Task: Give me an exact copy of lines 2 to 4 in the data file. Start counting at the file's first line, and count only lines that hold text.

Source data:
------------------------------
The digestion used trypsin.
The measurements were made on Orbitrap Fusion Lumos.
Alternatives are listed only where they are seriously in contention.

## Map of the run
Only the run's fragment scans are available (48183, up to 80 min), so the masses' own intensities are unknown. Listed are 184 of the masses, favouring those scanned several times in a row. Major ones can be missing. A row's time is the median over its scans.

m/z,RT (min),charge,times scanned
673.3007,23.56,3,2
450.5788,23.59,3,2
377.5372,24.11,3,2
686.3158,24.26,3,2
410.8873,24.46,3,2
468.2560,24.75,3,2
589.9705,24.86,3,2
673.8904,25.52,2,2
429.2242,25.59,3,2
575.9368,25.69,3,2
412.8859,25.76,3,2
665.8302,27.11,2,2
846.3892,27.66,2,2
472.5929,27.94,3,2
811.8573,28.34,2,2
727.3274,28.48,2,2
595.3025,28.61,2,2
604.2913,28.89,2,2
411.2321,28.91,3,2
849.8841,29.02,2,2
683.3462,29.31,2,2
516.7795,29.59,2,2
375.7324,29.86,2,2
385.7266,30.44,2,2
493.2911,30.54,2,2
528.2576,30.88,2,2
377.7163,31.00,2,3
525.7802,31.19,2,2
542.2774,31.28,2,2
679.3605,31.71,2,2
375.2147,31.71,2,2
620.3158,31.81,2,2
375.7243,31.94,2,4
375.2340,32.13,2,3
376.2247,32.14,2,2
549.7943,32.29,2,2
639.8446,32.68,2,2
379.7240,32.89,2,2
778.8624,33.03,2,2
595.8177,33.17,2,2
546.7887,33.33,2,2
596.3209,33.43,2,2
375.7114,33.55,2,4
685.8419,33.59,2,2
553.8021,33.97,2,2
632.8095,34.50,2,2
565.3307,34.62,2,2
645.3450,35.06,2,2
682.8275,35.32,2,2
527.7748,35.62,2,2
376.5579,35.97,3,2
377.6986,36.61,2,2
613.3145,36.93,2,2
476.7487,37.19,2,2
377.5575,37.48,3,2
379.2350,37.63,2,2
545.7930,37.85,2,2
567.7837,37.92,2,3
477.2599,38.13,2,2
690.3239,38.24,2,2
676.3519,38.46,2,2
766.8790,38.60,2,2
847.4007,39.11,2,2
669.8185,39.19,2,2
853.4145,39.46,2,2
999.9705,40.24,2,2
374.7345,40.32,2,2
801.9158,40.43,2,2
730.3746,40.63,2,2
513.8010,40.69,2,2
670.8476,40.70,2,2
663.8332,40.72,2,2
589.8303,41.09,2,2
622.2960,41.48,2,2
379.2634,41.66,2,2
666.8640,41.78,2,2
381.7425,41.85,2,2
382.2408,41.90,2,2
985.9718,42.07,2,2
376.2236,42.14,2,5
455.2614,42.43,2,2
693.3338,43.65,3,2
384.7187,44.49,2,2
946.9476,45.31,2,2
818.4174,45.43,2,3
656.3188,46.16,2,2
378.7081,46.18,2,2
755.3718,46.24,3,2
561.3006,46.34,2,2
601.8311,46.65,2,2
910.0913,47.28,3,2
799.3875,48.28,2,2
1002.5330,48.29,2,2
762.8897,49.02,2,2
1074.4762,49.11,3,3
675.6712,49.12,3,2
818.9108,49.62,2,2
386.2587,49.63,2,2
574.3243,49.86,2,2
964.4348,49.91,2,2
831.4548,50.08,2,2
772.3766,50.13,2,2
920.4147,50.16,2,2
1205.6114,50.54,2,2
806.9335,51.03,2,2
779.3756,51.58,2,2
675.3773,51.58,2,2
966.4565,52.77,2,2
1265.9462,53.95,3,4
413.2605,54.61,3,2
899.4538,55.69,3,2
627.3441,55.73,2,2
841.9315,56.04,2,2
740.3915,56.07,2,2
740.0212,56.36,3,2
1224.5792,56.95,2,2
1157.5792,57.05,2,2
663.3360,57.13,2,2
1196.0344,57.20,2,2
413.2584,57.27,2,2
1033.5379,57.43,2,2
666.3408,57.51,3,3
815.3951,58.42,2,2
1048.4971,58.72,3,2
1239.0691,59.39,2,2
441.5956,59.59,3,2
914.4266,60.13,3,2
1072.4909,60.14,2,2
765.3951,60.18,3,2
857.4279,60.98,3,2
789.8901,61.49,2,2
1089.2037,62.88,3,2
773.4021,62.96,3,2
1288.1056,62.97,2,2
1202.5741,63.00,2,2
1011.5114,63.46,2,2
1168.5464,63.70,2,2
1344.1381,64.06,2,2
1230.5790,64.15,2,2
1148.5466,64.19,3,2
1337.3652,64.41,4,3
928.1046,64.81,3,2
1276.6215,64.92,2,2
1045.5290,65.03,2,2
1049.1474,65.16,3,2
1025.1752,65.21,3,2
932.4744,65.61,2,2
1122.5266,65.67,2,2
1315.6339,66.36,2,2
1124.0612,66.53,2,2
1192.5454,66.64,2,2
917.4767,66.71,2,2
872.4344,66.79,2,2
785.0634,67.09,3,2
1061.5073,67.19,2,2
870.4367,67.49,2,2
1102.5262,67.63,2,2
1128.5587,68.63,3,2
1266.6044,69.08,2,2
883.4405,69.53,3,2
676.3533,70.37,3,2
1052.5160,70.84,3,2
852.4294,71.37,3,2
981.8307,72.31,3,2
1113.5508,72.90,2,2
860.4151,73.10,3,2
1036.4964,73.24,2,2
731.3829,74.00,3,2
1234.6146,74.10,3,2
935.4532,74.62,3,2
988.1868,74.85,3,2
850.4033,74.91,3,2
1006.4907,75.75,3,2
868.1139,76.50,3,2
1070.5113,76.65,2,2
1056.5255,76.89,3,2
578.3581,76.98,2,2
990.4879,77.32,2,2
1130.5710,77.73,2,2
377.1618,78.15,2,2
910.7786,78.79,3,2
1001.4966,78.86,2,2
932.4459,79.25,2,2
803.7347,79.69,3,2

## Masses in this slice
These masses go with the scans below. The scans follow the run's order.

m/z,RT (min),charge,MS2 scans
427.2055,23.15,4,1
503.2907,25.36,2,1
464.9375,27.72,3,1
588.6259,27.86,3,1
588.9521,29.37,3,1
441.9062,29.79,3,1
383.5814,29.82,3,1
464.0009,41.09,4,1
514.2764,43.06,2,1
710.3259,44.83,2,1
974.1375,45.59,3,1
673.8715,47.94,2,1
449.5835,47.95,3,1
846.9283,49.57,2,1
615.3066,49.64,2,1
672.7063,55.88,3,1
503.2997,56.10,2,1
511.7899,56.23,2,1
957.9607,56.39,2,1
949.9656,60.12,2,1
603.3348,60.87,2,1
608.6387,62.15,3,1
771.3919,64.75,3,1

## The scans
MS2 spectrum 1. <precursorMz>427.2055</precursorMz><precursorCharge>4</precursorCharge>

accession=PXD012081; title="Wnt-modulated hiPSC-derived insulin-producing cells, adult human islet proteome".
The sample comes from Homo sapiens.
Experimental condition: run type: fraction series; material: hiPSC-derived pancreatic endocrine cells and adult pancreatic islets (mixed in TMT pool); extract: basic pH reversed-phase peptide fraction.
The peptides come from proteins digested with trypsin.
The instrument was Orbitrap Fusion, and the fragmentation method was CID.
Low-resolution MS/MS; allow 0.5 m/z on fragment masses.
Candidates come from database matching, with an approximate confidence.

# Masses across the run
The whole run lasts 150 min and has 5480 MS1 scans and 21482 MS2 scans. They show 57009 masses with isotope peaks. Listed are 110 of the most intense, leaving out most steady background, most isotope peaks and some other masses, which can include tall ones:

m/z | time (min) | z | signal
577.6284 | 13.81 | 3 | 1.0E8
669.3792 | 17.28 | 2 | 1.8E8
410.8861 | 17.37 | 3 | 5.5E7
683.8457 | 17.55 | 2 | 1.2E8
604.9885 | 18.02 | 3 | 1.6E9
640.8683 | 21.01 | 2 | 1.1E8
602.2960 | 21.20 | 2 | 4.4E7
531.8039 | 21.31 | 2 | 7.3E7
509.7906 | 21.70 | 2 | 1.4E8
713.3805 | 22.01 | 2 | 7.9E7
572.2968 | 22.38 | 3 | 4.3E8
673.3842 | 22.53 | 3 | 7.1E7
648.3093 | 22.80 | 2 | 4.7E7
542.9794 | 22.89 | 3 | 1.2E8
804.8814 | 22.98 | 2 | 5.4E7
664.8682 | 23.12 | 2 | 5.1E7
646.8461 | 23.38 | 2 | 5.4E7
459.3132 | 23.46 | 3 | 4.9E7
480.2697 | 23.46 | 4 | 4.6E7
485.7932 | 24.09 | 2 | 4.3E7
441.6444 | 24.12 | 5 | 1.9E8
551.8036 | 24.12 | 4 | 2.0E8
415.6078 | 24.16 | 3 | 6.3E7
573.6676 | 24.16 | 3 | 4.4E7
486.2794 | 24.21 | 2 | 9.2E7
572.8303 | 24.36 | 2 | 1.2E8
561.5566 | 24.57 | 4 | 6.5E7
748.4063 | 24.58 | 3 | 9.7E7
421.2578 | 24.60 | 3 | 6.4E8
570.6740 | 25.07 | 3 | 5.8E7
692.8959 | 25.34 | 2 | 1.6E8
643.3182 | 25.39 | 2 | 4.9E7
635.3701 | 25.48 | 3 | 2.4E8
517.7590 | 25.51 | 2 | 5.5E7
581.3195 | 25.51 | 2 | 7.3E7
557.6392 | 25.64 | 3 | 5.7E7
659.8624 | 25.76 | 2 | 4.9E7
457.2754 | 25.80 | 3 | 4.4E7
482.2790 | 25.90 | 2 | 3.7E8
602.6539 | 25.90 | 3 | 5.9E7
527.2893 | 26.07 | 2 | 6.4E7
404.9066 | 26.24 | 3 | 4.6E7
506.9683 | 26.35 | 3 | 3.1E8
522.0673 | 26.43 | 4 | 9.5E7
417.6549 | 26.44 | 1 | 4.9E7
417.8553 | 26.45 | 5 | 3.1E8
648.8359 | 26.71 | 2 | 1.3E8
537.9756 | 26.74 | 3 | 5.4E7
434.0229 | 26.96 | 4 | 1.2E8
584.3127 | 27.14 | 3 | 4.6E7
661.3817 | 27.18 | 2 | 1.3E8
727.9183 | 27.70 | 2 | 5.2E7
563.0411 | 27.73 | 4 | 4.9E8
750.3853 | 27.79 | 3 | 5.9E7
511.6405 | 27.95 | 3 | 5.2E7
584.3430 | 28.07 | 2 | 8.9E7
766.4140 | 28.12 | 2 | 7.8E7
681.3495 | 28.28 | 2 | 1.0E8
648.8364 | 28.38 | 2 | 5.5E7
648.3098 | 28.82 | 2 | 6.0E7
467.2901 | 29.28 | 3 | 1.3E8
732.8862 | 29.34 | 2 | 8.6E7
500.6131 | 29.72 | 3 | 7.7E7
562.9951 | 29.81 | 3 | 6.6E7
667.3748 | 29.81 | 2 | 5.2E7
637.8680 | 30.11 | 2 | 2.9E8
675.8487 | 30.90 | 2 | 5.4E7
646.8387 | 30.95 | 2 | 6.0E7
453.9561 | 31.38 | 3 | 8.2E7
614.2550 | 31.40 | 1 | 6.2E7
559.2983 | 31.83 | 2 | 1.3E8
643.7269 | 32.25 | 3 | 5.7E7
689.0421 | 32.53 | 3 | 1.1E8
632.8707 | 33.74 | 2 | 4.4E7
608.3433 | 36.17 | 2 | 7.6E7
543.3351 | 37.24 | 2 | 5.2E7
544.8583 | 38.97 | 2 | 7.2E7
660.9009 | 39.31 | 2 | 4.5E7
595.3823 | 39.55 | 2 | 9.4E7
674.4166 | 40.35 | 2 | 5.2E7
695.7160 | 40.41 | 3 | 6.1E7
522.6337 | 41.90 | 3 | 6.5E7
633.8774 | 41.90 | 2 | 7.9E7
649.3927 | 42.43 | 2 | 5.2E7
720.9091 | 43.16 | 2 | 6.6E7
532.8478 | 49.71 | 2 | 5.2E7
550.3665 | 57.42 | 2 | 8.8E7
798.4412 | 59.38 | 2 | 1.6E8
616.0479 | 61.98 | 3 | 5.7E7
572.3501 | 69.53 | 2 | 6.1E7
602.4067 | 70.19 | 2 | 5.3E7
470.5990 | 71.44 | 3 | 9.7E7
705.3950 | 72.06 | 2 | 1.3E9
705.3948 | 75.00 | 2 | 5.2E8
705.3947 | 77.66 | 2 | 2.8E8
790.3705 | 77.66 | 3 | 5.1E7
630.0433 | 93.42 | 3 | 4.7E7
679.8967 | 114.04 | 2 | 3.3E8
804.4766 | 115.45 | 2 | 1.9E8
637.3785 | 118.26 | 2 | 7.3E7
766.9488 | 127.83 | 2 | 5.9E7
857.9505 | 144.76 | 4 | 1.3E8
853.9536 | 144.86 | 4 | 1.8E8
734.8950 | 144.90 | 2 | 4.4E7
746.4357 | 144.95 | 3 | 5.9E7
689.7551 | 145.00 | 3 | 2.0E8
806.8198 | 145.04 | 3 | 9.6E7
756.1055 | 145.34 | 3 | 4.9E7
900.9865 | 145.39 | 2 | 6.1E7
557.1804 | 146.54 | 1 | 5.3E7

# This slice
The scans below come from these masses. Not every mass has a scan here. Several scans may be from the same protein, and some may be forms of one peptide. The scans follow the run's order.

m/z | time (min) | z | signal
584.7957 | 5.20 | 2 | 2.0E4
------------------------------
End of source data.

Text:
The measurements were made on Orbitrap Fusion Lumos.
Alternatives are listed only where they are seriously in contention.

## Map of the run